"Real Men Crochet" at Moore Haven
An inmate at Moore Haven crochets
Who knew that skeins of yarn and some crochet needles could be a catalyst for change?
That's what the inmates at Moore Haven Correctional Facility in Florida are discovering.
Started in April by assistant warden Douglas Fender, the "Real Men Crochet," or RMC, class gives inmates a chance to create blankets, scarves, hats, backpacks and purses for donation. Moore Haven gives the crocheted gifts to the organization Prison Fellowship, which ensures they are distributed to children in South Florida.
However, for the first set of completed wares, inmates were given the option to gift them to a loved one. "I made a blanket for my four-year-old daughter, and she couldn’t wait for me to send it home," says Tony Severance, an inmate at Moore Haven.
While the class is a novel idea, Stankeisha Burchell, case manager and public information officer, says they cannot take credit for its creation.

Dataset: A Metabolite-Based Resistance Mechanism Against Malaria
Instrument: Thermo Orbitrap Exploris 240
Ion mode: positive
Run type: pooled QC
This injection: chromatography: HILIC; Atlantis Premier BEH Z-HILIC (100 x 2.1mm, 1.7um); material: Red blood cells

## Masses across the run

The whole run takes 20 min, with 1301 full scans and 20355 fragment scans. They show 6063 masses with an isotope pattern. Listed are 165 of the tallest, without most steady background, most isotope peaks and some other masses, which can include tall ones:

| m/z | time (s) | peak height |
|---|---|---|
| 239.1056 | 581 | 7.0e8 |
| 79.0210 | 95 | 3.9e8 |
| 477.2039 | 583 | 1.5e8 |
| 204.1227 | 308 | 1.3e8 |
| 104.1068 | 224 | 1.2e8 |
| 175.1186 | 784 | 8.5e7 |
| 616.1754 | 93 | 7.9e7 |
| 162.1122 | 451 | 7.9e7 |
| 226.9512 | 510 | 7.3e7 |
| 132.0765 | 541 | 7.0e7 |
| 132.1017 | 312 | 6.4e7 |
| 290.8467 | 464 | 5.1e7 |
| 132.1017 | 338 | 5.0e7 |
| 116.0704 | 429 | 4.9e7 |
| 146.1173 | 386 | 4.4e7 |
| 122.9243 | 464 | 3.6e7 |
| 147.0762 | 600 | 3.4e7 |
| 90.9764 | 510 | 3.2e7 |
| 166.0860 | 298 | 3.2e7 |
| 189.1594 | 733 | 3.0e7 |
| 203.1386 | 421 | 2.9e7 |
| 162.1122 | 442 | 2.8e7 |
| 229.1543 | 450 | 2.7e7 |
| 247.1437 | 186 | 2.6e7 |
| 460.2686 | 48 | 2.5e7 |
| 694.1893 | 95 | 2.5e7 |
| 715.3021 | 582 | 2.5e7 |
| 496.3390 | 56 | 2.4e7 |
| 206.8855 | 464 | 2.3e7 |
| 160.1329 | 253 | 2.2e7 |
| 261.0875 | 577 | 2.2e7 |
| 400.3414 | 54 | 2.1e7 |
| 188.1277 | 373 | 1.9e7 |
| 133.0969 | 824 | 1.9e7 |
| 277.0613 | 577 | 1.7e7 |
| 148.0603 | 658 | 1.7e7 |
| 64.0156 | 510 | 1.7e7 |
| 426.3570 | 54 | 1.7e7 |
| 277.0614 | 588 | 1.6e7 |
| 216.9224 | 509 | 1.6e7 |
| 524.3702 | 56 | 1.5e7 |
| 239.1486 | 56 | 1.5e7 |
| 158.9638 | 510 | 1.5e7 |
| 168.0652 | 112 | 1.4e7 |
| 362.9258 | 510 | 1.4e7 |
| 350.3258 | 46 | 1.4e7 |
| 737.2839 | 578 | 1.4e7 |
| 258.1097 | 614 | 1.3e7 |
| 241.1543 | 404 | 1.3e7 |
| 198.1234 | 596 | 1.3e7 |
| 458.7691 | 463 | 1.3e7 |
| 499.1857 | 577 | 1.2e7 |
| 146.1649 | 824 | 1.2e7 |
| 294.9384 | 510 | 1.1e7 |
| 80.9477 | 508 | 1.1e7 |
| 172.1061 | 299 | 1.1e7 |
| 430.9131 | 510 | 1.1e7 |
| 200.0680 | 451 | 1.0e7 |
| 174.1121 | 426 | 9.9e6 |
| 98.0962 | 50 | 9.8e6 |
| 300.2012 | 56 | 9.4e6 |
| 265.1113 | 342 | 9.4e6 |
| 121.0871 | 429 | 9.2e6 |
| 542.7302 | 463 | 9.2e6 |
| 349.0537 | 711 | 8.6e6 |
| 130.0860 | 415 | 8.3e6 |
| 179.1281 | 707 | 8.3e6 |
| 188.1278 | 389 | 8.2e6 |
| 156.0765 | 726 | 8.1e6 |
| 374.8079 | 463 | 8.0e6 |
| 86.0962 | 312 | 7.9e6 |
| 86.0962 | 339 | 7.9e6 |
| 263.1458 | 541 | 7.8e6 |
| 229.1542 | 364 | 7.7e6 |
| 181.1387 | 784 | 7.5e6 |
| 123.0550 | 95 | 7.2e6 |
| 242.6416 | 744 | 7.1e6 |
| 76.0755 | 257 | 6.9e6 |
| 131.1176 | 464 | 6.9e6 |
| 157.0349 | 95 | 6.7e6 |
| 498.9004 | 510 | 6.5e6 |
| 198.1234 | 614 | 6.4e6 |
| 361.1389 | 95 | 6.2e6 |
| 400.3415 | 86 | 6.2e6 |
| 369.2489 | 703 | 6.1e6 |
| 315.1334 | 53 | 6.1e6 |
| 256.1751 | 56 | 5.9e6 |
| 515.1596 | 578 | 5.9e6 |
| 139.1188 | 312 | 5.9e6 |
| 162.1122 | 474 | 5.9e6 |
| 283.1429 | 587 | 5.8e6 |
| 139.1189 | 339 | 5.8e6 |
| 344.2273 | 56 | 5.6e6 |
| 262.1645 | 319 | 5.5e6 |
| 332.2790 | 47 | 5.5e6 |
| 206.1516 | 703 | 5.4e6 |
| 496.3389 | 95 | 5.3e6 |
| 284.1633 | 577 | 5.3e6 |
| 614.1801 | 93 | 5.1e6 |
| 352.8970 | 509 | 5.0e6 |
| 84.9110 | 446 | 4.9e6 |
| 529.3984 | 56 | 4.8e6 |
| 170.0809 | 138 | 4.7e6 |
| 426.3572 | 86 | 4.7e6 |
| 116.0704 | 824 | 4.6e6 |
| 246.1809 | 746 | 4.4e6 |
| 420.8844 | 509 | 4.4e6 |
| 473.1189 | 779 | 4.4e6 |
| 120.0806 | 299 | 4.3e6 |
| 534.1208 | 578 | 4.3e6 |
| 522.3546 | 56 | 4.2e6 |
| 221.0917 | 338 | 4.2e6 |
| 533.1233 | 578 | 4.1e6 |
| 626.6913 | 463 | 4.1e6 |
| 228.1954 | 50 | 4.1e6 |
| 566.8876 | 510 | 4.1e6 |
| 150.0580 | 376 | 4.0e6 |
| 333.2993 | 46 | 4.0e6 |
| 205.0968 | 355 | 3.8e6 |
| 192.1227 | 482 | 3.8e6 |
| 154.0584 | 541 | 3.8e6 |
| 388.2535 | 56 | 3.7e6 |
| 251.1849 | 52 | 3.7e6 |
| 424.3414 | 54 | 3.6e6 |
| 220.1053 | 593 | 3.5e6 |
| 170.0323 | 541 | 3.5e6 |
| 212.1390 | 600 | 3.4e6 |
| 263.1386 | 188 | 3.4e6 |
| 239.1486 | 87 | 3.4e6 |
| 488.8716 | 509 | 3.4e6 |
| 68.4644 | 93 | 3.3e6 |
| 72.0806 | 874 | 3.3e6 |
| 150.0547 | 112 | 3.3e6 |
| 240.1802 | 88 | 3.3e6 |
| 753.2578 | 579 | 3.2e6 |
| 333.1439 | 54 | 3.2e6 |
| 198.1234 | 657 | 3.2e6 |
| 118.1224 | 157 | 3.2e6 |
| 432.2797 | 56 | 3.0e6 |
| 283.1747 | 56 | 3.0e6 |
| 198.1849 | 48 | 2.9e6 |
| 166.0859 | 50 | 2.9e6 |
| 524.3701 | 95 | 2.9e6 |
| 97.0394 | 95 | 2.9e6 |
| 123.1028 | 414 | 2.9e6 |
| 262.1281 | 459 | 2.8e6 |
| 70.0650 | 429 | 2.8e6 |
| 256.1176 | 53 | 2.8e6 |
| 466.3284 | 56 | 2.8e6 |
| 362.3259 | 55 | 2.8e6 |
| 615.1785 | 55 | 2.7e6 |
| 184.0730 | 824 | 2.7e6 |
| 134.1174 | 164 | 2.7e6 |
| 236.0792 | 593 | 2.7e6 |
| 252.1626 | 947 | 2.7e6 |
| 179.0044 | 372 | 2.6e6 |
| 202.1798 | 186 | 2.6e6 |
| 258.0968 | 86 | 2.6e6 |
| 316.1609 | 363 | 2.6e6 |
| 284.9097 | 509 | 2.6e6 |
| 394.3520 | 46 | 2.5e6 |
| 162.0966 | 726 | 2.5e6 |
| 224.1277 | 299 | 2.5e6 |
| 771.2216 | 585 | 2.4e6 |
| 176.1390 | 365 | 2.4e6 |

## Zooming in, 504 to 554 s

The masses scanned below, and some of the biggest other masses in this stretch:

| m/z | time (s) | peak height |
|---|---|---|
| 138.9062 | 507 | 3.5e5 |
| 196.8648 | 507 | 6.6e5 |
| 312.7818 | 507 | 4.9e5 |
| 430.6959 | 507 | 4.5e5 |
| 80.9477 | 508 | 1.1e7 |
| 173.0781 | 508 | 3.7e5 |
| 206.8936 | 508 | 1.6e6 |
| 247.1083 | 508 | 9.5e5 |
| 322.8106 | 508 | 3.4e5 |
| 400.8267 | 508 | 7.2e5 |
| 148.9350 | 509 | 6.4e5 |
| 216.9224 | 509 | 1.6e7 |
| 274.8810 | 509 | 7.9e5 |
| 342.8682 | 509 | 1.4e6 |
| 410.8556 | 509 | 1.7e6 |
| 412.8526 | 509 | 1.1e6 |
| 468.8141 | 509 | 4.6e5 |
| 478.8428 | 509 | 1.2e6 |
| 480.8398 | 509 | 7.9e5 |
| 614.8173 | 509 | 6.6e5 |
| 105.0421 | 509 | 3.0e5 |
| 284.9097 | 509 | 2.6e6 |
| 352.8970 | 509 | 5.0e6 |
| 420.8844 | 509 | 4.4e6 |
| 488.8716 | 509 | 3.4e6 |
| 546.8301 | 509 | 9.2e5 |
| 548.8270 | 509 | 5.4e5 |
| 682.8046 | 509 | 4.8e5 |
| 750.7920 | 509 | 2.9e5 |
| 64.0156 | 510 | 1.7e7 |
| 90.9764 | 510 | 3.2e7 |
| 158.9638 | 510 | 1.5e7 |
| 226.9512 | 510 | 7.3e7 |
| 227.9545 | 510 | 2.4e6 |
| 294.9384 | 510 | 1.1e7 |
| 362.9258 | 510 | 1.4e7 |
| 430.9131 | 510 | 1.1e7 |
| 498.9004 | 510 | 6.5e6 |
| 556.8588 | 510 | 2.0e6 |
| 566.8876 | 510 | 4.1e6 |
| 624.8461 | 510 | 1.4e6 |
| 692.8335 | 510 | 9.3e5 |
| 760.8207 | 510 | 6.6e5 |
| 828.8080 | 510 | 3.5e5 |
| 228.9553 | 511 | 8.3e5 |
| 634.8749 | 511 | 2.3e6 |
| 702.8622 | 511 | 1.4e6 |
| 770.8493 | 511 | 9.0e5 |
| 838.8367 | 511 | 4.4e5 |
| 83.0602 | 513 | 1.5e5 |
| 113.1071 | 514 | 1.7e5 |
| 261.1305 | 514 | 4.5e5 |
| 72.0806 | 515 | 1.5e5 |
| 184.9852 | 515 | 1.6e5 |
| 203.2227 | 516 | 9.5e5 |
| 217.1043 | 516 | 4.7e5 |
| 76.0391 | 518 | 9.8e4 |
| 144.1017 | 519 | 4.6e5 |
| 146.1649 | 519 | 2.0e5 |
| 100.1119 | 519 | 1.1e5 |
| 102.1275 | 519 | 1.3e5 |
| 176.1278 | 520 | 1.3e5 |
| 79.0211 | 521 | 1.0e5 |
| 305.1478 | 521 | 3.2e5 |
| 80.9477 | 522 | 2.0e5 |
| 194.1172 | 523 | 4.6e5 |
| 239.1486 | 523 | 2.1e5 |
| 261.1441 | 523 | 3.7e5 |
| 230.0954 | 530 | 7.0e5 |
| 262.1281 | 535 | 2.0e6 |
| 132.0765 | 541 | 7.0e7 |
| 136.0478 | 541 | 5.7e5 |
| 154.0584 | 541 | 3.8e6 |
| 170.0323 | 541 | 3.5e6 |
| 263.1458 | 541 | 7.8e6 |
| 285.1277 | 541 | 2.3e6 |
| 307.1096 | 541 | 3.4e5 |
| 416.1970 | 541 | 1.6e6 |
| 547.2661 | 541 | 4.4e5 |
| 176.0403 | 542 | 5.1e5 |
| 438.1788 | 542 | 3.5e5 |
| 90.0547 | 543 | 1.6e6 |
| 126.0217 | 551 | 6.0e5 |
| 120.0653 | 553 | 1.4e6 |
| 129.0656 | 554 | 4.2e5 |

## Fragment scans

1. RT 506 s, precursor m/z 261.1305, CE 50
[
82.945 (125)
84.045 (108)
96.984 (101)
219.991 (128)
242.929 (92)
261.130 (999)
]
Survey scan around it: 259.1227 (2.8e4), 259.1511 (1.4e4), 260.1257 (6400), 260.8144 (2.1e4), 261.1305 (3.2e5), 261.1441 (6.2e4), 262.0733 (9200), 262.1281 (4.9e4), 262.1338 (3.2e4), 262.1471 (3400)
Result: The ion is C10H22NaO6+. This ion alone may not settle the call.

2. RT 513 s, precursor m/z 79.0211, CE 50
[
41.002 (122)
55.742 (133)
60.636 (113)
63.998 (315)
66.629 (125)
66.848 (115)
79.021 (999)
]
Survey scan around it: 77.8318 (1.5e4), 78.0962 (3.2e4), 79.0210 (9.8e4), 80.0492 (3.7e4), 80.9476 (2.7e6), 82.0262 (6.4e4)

"The staff at Moore Haven would like to give credit where it is due – Northeast Ohio Correctional Center was the first to create the program. We now offer the class because Assistant Warden Fender loved the idea and pitched it to Moore Haven's Warden Laura Bedard, who also approved."
Inmates responded overwhelmingly. And interest is continues to build. "It's been five months, and the waitlist for the class is still growing," says Burchell.
The changes in attitude have benefit ted staff and inmates alike.
"Many of the 20 inmates currently assigned to the program have been the most prominent grievance writers," explains Burchell. "Since beginning the class, none of the inmates have written a grievance or been cited for a behavioral infraction."
December 10, 2012